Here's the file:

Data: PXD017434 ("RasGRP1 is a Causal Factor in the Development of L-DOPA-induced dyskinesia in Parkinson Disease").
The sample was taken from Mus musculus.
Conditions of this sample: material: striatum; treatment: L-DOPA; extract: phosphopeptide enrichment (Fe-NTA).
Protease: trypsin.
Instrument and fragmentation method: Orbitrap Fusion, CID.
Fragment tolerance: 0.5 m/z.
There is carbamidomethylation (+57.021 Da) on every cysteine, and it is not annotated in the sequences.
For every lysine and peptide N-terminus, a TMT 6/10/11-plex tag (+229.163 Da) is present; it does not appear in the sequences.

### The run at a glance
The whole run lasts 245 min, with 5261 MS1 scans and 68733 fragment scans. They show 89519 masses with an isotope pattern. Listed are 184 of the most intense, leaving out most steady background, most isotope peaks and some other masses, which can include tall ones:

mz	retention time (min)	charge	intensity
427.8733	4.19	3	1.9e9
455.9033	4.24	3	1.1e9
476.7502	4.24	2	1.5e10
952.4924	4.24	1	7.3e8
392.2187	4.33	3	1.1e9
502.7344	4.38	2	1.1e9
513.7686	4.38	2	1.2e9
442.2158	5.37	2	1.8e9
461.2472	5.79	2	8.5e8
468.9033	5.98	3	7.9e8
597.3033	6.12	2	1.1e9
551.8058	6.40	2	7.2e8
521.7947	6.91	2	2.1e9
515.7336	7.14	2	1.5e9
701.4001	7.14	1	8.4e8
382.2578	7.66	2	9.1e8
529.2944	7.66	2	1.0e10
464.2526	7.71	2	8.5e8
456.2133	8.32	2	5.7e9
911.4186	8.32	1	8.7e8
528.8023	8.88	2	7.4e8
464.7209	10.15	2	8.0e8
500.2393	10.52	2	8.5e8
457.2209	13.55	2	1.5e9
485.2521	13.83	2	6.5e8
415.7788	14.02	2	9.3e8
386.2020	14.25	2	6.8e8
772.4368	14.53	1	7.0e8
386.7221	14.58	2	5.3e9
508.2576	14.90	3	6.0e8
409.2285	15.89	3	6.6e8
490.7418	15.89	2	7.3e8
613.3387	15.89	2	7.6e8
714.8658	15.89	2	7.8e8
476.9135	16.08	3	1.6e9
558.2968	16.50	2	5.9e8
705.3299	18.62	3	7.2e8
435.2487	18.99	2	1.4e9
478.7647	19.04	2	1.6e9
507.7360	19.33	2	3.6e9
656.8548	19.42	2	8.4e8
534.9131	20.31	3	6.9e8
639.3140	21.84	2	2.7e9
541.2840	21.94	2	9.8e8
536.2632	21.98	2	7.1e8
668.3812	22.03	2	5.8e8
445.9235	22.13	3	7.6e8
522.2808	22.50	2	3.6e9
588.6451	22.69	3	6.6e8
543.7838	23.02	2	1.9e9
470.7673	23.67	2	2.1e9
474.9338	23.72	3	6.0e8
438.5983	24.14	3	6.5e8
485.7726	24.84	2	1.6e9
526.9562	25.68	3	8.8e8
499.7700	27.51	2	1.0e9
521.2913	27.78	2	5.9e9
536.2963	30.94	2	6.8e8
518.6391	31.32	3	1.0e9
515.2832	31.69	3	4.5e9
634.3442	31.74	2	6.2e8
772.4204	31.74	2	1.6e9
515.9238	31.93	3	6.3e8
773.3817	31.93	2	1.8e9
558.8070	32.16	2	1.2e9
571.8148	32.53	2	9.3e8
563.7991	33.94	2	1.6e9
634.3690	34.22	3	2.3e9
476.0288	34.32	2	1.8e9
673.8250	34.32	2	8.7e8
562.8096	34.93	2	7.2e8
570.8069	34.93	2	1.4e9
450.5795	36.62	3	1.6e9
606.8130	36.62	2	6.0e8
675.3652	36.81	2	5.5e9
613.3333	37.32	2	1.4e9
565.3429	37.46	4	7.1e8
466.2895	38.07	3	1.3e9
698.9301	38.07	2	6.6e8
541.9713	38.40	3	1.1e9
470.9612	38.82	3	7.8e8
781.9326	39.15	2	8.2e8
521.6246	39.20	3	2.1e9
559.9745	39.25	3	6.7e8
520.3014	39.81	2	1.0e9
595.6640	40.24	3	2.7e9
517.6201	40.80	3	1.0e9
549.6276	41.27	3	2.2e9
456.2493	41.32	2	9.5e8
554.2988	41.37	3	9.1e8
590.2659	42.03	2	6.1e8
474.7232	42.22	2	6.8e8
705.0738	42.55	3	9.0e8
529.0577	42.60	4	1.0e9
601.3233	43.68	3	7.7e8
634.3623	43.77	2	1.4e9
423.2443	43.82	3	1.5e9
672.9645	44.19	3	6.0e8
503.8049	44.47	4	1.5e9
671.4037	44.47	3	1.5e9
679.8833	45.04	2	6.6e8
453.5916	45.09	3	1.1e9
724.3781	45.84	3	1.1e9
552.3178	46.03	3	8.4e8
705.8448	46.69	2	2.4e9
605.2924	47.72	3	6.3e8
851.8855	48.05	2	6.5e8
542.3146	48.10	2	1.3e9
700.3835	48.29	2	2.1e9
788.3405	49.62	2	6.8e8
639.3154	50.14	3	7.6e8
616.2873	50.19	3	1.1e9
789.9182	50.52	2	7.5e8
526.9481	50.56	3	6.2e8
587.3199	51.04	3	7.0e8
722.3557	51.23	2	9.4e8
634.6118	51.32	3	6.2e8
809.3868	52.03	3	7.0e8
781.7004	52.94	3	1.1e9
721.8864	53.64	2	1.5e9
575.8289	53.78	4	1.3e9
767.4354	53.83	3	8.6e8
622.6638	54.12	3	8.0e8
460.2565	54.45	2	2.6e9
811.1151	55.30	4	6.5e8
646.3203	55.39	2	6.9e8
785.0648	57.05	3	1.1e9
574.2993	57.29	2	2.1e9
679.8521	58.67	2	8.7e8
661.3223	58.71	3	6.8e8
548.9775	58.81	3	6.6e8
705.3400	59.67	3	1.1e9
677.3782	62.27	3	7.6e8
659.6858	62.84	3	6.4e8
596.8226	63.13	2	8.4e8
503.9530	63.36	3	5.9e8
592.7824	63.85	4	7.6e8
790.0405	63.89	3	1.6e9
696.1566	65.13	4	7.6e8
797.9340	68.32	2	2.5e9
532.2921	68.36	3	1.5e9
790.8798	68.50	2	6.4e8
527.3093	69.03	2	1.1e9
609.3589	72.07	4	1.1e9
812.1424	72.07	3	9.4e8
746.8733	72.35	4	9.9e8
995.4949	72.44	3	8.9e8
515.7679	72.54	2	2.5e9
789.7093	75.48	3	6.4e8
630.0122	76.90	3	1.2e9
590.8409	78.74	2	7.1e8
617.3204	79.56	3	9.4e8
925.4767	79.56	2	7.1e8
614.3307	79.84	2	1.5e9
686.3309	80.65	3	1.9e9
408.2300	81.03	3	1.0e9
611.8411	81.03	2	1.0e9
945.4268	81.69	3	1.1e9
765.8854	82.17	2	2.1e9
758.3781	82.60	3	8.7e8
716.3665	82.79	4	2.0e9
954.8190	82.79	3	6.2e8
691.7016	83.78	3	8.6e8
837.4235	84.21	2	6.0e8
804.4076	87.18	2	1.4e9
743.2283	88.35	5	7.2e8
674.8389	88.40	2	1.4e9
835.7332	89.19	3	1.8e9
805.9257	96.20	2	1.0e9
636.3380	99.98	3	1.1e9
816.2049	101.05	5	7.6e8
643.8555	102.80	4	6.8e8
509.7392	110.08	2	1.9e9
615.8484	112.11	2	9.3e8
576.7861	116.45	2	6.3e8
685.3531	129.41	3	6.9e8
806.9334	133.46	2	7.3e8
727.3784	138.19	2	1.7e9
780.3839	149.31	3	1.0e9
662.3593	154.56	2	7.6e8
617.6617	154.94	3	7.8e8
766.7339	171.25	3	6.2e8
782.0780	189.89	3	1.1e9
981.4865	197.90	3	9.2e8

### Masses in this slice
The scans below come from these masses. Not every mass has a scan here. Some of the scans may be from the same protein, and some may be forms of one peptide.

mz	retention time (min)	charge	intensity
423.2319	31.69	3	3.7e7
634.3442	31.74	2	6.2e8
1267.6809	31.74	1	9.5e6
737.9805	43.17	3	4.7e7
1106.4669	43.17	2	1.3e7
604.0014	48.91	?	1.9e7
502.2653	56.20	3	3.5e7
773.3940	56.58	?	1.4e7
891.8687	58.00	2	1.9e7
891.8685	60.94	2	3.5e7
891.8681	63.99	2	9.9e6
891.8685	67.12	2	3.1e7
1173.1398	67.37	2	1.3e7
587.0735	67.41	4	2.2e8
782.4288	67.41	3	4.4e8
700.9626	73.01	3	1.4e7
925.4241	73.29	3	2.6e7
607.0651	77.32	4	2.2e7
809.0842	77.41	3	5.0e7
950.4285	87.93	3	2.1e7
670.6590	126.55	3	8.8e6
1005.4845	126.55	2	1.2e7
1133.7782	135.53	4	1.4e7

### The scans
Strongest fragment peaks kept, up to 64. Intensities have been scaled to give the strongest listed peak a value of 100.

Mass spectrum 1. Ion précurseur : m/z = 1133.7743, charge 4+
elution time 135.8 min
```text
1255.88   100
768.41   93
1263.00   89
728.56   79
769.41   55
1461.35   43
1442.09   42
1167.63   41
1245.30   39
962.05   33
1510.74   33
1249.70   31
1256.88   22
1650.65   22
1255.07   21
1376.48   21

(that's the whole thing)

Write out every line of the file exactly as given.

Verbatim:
Data: PXD017434 ("RasGRP1 is a Causal Factor in the Development of L-DOPA-induced dyskinesia in Parkinson Disease").
The sample was taken from Mus musculus.
Conditions of this sample: material: striatum; treatment: L-DOPA; extract: phosphopeptide enrichment (Fe-NTA).
Protease: trypsin.
Instrument and fragmentation method: Orbitrap Fusion, CID.
Fragment tolerance: 0.5 m/z.
There is carbamidomethylation (+57.021 Da) on every cysteine, and it is not annotated in the sequences.
For every lysine and peptide N-terminus, a TMT 6/10/11-plex tag (+229.163 Da) is present; it does not appear in the sequences.

### The run at a glance
The whole run lasts 245 min, with 5261 MS1 scans and 68733 fragment scans. They show 89519 masses with an isotope pattern. Listed are 184 of the most intense, leaving out most steady background, most isotope peaks and some other masses, which can include tall ones:

mz	retention time (min)	charge	intensity
427.8733	4.19	3	1.9e9
455.9033	4.24	3	1.1e9
476.7502	4.24	2	1.5e10
952.4924	4.24	1	7.3e8
392.2187	4.33	3	1.1e9
502.7344	4.38	2	1.1e9
513.7686	4.38	2	1.2e9
442.2158	5.37	2	1.8e9
461.2472	5.79	2	8.5e8
468.9033	5.98	3	7.9e8
597.3033	6.12	2	1.1e9
551.8058	6.40	2	7.2e8
521.7947	6.91	2	2.1e9
515.7336	7.14	2	1.5e9
701.4001	7.14	1	8.4e8
382.2578	7.66	2	9.1e8
529.2944	7.66	2	1.0e10
464.2526	7.71	2	8.5e8
456.2133	8.32	2	5.7e9
911.4186	8.32	1	8.7e8
528.8023	8.88	2	7.4e8
464.7209	10.15	2	8.0e8
500.2393	10.52	2	8.5e8
457.2209	13.55	2	1.5e9
485.2521	13.83	2	6.5e8
415.7788	14.02	2	9.3e8
386.2020	14.25	2	6.8e8
772.4368	14.53	1	7.0e8
386.7221	14.58	2	5.3e9
508.2576	14.90	3	6.0e8
409.2285	15.89	3	6.6e8
490.7418	15.89	2	7.3e8
613.3387	15.89	2	7.6e8
714.8658	15.89	2	7.8e8
476.9135	16.08	3	1.6e9
558.2968	16.50	2	5.9e8
705.3299	18.62	3	7.2e8
435.2487	18.99	2	1.4e9
478.7647	19.04	2	1.6e9
507.7360	19.33	2	3.6e9
656.8548	19.42	2	8.4e8
534.9131	20.31	3	6.9e8
639.3140	21.84	2	2.7e9
541.2840	21.94	2	9.8e8
536.2632	21.98	2	7.1e8
668.3812	22.03	2	5.8e8
445.9235	22.13	3	7.6e8
522.2808	22.50	2	3.6e9
588.6451	22.69	3	6.6e8
543.7838	23.02	2	1.9e9
470.7673	23.67	2	2.1e9
474.9338	23.72	3	6.0e8
438.5983	24.14	3	6.5e8
485.7726	24.84	2	1.6e9
526.9562	25.68	3	8.8e8
499.7700	27.51	2	1.0e9
521.2913	27.78	2	5.9e9
536.2963	30.94	2	6.8e8
518.6391	31.32	3	1.0e9
515.2832	31.69	3	4.5e9
634.3442	31.74	2	6.2e8
772.4204	31.74	2	1.6e9
515.9238	31.93	3	6.3e8
773.3817	31.93	2	1.8e9
558.8070	32.16	2	1.2e9
571.8148	32.53	2	9.3e8
563.7991	33.94	2	1.6e9
634.3690	34.22	3	2.3e9
476.0288	34.32	2	1.8e9
673.8250	34.32	2	8.7e8
562.8096	34.93	2	7.2e8
570.8069	34.93	2	1.4e9
450.5795	36.62	3	1.6e9
606.8130	36.62	2	6.0e8
675.3652	36.81	2	5.5e9
613.3333	37.32	2	1.4e9
565.3429	37.46	4	7.1e8
466.2895	38.07	3	1.3e9
698.9301	38.07	2	6.6e8
541.9713	38.40	3	1.1e9
470.9612	38.82	3	7.8e8
781.9326	39.15	2	8.2e8
521.6246	39.20	3	2.1e9
559.9745	39.25	3	6.7e8
520.3014	39.81	2	1.0e9
595.6640	40.24	3	2.7e9
517.6201	40.80	3	1.0e9
549.6276	41.27	3	2.2e9
456.2493	41.32	2	9.5e8
554.2988	41.37	3	9.1e8
590.2659	42.03	2	6.1e8
474.7232	42.22	2	6.8e8
705.0738	42.55	3	9.0e8
529.0577	42.60	4	1.0e9
601.3233	43.68	3	7.7e8
634.3623	43.77	2	1.4e9
423.2443	43.82	3	1.5e9
672.9645	44.19	3	6.0e8
503.8049	44.47	4	1.5e9
671.4037	44.47	3	1.5e9
679.8833	45.04	2	6.6e8
453.5916	45.09	3	1.1e9
724.3781	45.84	3	1.1e9
552.3178	46.03	3	8.4e8
705.8448	46.69	2	2.4e9
605.2924	47.72	3	6.3e8
851.8855	48.05	2	6.5e8
542.3146	48.10	2	1.3e9
700.3835	48.29	2	2.1e9
788.3405	49.62	2	6.8e8
639.3154	50.14	3	7.6e8
616.2873	50.19	3	1.1e9
789.9182	50.52	2	7.5e8
526.9481	50.56	3	6.2e8
587.3199	51.04	3	7.0e8
722.3557	51.23	2	9.4e8
634.6118	51.32	3	6.2e8
809.3868	52.03	3	7.0e8
781.7004	52.94	3	1.1e9
721.8864	53.64	2	1.5e9
575.8289	53.78	4	1.3e9
767.4354	53.83	3	8.6e8
622.6638	54.12	3	8.0e8
460.2565	54.45	2	2.6e9
811.1151	55.30	4	6.5e8
646.3203	55.39	2	6.9e8
785.0648	57.05	3	1.1e9
574.2993	57.29	2	2.1e9
679.8521	58.67	2	8.7e8
661.3223	58.71	3	6.8e8
548.9775	58.81	3	6.6e8
705.3400	59.67	3	1.1e9
677.3782	62.27	3	7.6e8
659.6858	62.84	3	6.4e8
596.8226	63.13	2	8.4e8
503.9530	63.36	3	5.9e8
592.7824	63.85	4	7.6e8
790.0405	63.89	3	1.6e9
696.1566	65.13	4	7.6e8
797.9340	68.32	2	2.5e9
532.2921	68.36	3	1.5e9
790.8798	68.50	2	6.4e8
527.3093	69.03	2	1.1e9
609.3589	72.07	4	1.1e9
812.1424	72.07	3	9.4e8
746.8733	72.35	4	9.9e8
995.4949	72.44	3	8.9e8
515.7679	72.54	2	2.5e9
789.7093	75.48	3	6.4e8
630.0122	76.90	3	1.2e9
590.8409	78.74	2	7.1e8
617.3204	79.56	3	9.4e8
925.4767	79.56	2	7.1e8
614.3307	79.84	2	1.5e9
686.3309	80.65	3	1.9e9
408.2300	81.03	3	1.0e9
611.8411	81.03	2	1.0e9
945.4268	81.69	3	1.1e9
765.8854	82.17	2	2.1e9
758.3781	82.60	3	8.7e8
716.3665	82.79	4	2.0e9
954.8190	82.79	3	6.2e8
691.7016	83.78	3	8.6e8
837.4235	84.21	2	6.0e8
804.4076	87.18	2	1.4e9
743.2283	88.35	5	7.2e8
674.8389	88.40	2	1.4e9
835.7332	89.19	3	1.8e9
805.9257	96.20	2	1.0e9
636.3380	99.98	3	1.1e9
816.2049	101.05	5	7.6e8
643.8555	102.80	4	6.8e8
509.7392	110.08	2	1.9e9
615.8484	112.11	2	9.3e8
576.7861	116.45	2	6.3e8
685.3531	129.41	3	6.9e8
806.9334	133.46	2	7.3e8
727.3784	138.19	2	1.7e9
780.3839	149.31	3	1.0e9
662.3593	154.56	2	7.6e8
617.6617	154.94	3	7.8e8
766.7339	171.25	3	6.2e8
782.0780	189.89	3	1.1e9
981.4865	197.90	3	9.2e8

### Masses in this slice
The scans below come from these masses. Not every mass has a scan here. Some of the scans may be from the same protein, and some may be forms of one peptide.

mz	retention time (min)	charge	intensity
423.2319	31.69	3	3.7e7
634.3442	31.74	2	6.2e8
1267.6809	31.74	1	9.5e6
737.9805	43.17	3	4.7e7
1106.4669	43.17	2	1.3e7
604.0014	48.91	?	1.9e7
502.2653	56.20	3	3.5e7
773.3940	56.58	?	1.4e7
891.8687	58.00	2	1.9e7
891.8685	60.94	2	3.5e7
891.8681	63.99	2	9.9e6
891.8685	67.12	2	3.1e7
1173.1398	67.37	2	1.3e7
587.0735	67.41	4	2.2e8
782.4288	67.41	3	4.4e8
700.9626	73.01	3	1.4e7
925.4241	73.29	3	2.6e7
607.0651	77.32	4	2.2e7
809.0842	77.41	3	5.0e7
950.4285	87.93	3	2.1e7
670.6590	126.55	3	8.8e6
1005.4845	126.55	2	1.2e7
1133.7782	135.53	4	1.4e7

### The scans
Strongest fragment peaks kept, up to 64. Intensities have been scaled to give the strongest listed peak a value of 100.

Mass spectrum 1. Ion précurseur : m/z = 1133.7743, charge 4+
elution time 135.8 min
```text
1255.88   100
768.41   93
1263.00   89
728.56   79
769.41   55
1461.35   43
1442.09   42
1167.63   41
1245.30   39
962.05   33
1510.74   33
1249.70   31
1256.88   22
1650.65   22
1255.07   21
1376.48   21